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Newcomers to Ireland: an evaluation of the challenges facing Irish organisations in the management of their multicultural workforces in terms of training and development

By Mary Williams Prendergast

Abstract

Inward migration is a relatively new phenomenon for Ireland. The improvement in the Irish economy, which has resulted in an influx of non-Irish nationals, has changed the face of employment in Ireland today. Diversity in the workforce embraces many different dimensions including race, national origin, and language, but heretofore cultural differences have not impacted significantly on strategies in relation to learning and development within Irish organisations. Now these organisations have to confront the complex issues faced by other multicultural organisations, and strategies to ensure the successful development of staff have had to take culture into account. The research question explored the challenges facing Irish organisations, focusing on the issues of integration, language acquisition and learning and development with diverse cultures and in different organisations. Semi-structured interviews were conducted with employers, employees, Trade Union and Regulatory bodies. Non-Irish employees were also asked for their views in a postal survey.\ud The results indicated that there is a paucity of research on the issue of learning and development for non-Irish workers in an Irish context and while Irish organisations and Government bodies are grappling with other management issues, learning and development is not seen as a priority. Most training is provided in English and is legally required. Irish trainers it appears have little understanding of cultural differences in learning styles. Guidelines should be developed and presented at national level to coordinate all integration strategies and provide valuable advice for organisations regarding the development of their multicultural workforces. Organisations should also re-consider their attitudes to the learning and development strategies that are currently in place for their non-Irish workers. Although Ireland is new to the immigration experience, we now have an opportunity to examine management strategies from other countries, avoiding their mistakes while adopting their positive models of good practice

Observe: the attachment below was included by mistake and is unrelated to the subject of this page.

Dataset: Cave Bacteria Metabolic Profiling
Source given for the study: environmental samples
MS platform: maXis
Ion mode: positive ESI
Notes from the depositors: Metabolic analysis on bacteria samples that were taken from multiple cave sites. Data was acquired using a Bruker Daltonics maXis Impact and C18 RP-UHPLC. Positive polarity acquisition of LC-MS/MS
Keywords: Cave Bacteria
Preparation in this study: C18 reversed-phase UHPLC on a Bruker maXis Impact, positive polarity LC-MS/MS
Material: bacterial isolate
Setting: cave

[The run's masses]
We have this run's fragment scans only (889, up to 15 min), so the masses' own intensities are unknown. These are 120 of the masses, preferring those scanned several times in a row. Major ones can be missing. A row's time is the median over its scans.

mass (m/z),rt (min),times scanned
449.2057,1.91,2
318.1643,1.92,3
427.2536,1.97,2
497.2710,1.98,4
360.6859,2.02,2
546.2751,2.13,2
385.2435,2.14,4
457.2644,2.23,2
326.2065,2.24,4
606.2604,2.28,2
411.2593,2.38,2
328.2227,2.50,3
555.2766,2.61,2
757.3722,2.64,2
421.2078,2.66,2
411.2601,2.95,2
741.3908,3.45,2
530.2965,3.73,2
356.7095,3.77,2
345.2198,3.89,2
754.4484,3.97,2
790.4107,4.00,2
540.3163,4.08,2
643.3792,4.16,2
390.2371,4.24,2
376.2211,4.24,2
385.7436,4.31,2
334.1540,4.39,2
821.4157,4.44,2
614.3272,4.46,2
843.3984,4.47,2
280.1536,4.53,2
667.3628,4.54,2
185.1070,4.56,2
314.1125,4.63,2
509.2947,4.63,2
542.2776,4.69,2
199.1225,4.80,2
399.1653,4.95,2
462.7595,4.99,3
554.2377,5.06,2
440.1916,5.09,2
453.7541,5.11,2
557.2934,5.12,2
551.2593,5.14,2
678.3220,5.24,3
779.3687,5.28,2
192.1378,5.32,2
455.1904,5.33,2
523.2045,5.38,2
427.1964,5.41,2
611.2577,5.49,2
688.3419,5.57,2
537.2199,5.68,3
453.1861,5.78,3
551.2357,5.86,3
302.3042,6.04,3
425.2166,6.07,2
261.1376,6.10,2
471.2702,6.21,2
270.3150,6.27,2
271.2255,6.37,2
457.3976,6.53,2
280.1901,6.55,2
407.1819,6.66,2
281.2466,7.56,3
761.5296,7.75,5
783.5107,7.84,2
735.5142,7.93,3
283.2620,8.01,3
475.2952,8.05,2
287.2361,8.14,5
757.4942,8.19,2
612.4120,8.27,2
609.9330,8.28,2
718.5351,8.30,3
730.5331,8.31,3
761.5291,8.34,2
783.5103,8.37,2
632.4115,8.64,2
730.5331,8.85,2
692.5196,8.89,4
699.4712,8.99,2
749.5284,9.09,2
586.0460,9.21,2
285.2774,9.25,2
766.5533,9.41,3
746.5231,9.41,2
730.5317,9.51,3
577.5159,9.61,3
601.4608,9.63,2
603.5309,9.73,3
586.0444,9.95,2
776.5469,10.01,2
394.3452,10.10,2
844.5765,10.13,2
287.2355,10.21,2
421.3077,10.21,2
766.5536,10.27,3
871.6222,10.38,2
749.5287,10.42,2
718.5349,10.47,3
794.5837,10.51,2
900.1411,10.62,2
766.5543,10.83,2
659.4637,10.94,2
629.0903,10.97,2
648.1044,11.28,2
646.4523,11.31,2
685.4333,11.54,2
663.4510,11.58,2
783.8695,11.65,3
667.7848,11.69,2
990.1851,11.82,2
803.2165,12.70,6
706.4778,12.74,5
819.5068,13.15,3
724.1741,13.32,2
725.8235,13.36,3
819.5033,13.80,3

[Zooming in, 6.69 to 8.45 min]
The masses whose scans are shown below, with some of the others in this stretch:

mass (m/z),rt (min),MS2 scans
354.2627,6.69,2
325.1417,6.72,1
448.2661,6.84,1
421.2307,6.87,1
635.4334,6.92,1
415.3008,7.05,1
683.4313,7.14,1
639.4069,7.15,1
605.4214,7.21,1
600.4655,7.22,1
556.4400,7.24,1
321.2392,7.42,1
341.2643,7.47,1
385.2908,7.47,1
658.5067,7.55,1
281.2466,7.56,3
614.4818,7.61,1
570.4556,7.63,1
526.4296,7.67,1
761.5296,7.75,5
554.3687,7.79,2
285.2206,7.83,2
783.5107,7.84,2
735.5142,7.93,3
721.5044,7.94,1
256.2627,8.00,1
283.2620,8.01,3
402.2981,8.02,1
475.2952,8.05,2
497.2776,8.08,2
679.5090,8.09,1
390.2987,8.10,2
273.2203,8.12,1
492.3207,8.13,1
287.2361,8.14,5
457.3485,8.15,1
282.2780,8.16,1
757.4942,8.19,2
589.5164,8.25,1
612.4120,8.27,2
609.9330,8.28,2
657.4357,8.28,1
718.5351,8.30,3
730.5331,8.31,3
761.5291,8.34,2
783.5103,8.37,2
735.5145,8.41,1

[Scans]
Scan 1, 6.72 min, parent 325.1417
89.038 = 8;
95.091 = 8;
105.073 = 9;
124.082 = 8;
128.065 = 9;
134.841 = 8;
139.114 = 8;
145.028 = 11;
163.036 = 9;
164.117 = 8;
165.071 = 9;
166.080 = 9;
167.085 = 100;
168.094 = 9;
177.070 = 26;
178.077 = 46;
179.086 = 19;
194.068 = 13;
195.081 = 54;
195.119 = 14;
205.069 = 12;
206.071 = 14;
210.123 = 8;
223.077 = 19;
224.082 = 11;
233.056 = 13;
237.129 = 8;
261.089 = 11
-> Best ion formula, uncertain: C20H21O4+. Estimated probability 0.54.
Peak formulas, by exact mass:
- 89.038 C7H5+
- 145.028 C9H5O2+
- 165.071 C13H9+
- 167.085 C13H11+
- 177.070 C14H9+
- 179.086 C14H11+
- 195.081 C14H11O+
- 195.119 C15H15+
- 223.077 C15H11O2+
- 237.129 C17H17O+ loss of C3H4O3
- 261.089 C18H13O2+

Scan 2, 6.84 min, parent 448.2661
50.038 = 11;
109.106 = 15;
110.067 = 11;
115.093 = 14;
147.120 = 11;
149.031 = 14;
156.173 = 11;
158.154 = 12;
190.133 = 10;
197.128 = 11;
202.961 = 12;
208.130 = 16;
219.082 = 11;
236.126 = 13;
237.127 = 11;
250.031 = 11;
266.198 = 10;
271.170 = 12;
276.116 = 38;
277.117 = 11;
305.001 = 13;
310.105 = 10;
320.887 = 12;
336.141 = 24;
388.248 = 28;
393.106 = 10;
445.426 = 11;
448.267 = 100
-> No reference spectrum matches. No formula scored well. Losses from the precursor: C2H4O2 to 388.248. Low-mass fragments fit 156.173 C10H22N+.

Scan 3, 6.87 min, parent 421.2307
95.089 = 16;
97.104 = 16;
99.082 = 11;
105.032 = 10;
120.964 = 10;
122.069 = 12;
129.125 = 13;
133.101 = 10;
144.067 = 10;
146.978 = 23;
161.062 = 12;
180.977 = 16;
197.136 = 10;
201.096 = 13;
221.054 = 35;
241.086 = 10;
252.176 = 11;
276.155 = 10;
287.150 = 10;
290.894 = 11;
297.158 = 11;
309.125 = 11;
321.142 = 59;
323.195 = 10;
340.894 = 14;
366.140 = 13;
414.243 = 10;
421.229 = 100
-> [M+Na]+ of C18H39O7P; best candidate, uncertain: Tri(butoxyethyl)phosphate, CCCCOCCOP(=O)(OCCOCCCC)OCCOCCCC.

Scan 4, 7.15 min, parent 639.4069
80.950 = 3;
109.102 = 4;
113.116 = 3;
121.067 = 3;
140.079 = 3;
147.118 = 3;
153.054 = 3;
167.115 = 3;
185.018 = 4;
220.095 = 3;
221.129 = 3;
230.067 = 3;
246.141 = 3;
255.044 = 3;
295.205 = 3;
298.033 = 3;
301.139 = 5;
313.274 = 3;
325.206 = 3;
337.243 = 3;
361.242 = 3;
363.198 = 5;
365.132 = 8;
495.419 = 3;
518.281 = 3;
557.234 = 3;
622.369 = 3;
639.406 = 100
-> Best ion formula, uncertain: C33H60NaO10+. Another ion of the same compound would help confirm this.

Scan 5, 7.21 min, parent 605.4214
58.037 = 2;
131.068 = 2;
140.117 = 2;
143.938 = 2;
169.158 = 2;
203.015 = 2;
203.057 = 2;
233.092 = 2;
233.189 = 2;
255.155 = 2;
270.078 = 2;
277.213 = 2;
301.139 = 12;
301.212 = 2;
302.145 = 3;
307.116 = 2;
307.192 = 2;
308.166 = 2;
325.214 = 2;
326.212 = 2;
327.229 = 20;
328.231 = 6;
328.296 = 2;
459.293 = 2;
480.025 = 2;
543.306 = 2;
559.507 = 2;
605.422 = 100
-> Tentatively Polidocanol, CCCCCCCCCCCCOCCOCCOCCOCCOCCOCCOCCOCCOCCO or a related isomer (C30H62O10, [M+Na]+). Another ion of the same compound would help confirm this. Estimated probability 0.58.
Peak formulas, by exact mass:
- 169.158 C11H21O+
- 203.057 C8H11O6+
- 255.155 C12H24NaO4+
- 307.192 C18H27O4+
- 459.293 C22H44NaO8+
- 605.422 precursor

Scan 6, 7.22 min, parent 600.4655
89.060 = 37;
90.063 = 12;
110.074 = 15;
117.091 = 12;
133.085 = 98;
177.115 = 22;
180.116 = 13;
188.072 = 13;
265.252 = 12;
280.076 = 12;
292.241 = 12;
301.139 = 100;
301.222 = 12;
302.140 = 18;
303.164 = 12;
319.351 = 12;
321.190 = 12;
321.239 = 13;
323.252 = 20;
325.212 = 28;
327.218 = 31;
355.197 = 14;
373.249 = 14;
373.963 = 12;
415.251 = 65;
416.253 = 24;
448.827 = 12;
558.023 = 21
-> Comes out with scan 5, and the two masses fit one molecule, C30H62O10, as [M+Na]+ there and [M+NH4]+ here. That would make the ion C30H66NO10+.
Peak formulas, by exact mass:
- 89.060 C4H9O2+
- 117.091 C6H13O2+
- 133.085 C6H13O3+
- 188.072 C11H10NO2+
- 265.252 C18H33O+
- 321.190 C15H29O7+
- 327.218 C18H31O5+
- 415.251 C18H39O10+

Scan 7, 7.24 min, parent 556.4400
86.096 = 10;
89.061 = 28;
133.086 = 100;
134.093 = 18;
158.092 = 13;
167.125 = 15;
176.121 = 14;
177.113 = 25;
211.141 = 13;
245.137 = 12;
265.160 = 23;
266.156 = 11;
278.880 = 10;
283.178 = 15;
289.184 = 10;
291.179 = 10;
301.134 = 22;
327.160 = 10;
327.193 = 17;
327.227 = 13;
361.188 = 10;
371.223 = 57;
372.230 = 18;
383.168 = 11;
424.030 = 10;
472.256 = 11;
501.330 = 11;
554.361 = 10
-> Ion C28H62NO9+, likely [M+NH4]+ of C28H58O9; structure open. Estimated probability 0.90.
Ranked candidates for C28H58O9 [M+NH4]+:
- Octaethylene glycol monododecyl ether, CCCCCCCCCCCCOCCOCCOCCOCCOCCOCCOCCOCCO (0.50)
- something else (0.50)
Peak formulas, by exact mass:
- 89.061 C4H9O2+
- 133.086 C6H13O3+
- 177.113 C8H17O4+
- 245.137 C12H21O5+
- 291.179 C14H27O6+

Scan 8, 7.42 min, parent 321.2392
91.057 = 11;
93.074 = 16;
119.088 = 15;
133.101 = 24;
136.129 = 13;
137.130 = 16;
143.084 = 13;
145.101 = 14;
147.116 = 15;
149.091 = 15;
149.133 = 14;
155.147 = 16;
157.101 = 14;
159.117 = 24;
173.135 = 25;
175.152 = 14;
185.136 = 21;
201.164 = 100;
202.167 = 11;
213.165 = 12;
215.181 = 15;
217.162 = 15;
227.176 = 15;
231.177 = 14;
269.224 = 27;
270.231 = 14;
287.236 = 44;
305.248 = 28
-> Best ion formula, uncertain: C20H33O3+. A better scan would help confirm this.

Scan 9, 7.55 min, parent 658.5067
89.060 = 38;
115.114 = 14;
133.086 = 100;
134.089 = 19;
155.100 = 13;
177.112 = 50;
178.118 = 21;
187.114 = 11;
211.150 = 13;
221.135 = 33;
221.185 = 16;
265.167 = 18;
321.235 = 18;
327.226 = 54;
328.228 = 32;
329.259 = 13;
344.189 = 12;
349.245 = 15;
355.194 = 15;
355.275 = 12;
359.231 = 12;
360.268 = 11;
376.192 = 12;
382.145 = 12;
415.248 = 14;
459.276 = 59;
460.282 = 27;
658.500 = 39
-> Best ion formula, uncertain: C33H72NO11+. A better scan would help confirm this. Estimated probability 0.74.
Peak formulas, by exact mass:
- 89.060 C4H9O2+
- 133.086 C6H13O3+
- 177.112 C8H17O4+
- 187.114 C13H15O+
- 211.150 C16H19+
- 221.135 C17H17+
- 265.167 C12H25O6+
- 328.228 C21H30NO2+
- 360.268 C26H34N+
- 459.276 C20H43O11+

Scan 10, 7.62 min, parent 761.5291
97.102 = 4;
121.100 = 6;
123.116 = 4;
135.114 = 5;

Publisher: University of Leicester
Year: 2009
OAI identifier: oai:lra.le.ac.uk:2381/4810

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